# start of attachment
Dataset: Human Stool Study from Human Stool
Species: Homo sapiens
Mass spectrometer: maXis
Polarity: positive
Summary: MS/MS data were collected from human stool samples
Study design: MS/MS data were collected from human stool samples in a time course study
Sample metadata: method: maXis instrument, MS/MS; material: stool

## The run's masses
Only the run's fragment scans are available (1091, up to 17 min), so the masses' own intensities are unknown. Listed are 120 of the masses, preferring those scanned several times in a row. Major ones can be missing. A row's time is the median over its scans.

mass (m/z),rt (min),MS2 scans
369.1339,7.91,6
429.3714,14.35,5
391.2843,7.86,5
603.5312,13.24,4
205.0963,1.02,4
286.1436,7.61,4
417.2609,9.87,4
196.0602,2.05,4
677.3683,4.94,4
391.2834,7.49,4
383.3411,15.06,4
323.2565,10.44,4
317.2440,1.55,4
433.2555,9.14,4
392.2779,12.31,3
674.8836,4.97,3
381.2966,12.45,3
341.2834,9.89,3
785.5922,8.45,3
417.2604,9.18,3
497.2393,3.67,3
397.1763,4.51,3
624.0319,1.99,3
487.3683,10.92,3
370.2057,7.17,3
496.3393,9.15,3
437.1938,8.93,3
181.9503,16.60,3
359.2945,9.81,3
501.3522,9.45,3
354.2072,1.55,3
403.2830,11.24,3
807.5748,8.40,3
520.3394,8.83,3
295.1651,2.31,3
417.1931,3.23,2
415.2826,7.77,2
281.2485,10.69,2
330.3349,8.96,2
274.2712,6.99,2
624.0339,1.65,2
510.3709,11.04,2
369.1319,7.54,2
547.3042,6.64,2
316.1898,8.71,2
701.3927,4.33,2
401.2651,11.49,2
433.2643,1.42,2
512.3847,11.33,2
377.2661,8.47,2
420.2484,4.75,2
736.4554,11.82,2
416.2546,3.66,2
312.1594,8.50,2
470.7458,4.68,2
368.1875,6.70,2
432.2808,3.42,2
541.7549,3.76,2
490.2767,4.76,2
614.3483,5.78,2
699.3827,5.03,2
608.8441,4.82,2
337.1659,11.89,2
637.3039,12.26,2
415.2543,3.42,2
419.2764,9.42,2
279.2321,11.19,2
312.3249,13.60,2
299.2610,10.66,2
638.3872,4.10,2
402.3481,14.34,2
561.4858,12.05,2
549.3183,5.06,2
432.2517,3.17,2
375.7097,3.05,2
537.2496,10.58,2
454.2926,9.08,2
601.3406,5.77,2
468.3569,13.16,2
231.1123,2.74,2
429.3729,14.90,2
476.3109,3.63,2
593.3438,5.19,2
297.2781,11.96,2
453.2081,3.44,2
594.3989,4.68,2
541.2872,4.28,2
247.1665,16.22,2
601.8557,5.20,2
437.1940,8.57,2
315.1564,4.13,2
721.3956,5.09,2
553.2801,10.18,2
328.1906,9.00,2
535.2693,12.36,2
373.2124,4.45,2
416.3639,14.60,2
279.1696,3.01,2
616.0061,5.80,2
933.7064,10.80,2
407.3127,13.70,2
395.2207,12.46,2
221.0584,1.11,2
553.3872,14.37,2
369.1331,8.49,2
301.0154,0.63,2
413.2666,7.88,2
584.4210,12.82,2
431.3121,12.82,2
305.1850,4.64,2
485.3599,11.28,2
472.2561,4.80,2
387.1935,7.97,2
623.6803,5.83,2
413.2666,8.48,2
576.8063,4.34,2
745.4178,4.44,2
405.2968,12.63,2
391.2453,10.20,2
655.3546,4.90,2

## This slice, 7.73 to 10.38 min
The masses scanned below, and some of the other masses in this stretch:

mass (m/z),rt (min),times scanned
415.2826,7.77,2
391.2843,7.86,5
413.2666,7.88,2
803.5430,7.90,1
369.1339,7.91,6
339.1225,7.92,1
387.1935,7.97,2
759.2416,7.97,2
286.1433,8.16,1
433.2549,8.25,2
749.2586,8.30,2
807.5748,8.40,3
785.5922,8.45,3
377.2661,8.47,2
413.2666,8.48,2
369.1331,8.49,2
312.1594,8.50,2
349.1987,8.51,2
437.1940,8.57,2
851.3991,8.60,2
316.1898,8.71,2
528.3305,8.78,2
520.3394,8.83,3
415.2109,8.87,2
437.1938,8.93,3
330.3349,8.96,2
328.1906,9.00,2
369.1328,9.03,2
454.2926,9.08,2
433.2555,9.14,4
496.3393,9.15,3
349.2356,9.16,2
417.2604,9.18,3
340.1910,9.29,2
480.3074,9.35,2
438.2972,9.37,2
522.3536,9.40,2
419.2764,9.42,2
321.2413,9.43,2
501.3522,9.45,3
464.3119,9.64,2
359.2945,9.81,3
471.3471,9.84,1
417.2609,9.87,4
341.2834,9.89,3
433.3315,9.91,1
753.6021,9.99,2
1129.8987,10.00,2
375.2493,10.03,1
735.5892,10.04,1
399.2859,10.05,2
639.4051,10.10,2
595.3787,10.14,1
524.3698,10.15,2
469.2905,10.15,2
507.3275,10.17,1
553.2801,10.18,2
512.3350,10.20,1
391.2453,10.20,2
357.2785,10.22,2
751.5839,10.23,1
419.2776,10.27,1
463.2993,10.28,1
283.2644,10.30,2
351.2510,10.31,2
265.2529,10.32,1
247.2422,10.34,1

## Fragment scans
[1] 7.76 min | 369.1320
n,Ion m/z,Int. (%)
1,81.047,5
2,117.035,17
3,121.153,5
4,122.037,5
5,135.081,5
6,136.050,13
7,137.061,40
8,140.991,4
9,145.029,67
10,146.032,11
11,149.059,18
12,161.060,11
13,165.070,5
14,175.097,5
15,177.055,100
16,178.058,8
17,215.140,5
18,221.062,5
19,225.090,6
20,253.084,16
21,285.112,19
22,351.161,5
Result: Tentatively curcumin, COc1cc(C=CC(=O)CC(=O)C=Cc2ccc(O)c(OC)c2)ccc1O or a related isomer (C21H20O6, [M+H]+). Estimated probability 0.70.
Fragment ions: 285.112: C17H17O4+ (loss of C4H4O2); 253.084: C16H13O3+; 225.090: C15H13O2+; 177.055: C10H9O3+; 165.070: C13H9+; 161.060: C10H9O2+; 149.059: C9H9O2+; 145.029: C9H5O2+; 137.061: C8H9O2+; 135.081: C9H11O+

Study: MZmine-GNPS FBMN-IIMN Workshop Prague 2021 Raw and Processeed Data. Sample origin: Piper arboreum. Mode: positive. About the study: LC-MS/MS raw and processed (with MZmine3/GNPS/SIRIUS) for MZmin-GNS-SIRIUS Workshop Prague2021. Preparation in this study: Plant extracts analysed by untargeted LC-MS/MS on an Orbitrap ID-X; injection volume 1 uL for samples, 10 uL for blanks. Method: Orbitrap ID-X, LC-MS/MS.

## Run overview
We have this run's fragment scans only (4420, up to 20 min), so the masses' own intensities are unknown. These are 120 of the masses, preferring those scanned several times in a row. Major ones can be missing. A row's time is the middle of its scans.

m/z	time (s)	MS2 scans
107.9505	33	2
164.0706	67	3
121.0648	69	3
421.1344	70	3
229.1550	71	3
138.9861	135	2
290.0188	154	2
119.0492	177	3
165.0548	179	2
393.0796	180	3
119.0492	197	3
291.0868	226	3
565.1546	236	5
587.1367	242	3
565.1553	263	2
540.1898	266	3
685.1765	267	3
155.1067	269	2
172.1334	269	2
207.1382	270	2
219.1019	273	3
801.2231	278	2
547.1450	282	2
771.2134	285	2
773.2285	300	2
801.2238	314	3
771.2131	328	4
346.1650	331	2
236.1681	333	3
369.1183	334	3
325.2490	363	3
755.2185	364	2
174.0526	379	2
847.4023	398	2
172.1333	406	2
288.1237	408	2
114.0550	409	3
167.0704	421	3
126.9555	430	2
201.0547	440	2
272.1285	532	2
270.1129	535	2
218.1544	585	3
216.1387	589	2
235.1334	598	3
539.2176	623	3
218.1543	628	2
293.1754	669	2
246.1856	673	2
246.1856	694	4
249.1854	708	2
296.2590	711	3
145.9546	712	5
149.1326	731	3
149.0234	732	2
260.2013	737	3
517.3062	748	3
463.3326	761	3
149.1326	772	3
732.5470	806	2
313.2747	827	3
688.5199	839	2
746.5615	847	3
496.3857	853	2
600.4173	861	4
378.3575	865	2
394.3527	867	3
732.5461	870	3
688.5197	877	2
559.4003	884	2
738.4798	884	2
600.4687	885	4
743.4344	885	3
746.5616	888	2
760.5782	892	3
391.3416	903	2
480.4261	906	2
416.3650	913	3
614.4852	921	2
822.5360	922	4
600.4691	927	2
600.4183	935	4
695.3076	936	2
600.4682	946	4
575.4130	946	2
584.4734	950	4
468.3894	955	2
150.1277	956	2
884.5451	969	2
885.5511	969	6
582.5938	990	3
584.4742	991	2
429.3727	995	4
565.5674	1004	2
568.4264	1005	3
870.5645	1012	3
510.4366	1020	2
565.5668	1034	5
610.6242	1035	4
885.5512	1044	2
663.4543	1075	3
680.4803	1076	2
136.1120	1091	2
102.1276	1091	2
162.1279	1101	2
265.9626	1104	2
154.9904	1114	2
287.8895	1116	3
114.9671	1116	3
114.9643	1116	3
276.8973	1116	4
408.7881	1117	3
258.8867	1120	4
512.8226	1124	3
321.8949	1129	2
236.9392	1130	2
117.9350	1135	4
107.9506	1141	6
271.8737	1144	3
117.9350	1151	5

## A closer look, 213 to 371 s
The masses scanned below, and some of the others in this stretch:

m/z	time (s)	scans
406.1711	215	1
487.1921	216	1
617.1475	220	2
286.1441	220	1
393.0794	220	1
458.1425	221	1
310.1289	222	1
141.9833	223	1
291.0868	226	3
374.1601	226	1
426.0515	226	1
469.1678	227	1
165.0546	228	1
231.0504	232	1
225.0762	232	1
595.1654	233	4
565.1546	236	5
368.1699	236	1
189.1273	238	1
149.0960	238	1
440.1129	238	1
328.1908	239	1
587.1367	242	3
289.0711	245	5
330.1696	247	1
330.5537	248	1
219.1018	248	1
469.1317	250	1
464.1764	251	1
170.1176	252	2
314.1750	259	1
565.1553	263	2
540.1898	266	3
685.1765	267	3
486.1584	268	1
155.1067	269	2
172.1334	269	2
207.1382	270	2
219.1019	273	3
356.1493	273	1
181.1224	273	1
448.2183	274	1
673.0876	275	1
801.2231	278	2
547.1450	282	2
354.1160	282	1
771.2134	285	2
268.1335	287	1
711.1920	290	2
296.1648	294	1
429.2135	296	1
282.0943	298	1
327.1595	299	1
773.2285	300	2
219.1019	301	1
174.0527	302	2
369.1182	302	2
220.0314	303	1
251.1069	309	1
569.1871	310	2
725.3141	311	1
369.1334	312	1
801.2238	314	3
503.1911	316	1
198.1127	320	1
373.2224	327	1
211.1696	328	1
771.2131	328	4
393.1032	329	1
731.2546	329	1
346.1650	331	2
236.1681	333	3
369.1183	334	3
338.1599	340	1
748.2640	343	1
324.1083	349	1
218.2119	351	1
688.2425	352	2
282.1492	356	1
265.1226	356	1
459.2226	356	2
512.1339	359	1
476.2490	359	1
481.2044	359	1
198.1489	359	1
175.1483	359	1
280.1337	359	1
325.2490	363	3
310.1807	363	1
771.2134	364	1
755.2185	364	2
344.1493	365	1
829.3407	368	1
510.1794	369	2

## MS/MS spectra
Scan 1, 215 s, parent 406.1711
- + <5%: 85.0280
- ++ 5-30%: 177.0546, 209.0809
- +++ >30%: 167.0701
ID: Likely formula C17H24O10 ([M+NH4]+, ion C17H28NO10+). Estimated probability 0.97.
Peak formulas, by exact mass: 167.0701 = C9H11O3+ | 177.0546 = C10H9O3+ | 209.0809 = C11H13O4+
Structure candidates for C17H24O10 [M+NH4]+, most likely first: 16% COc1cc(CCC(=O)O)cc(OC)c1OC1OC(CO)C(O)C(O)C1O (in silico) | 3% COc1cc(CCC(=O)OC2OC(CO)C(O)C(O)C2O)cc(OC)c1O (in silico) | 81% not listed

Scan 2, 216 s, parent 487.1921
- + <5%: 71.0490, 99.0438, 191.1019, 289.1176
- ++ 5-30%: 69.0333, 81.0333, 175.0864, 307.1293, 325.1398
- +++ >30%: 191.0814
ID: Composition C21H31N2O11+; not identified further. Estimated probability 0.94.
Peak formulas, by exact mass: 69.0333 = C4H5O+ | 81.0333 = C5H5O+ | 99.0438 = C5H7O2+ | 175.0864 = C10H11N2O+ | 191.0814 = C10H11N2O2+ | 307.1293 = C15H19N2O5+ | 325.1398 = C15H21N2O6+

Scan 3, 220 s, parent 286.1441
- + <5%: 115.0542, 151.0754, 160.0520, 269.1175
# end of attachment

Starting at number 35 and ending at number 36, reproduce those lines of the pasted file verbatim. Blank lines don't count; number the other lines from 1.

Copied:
370.2057,7.17,3
496.3393,9.15,3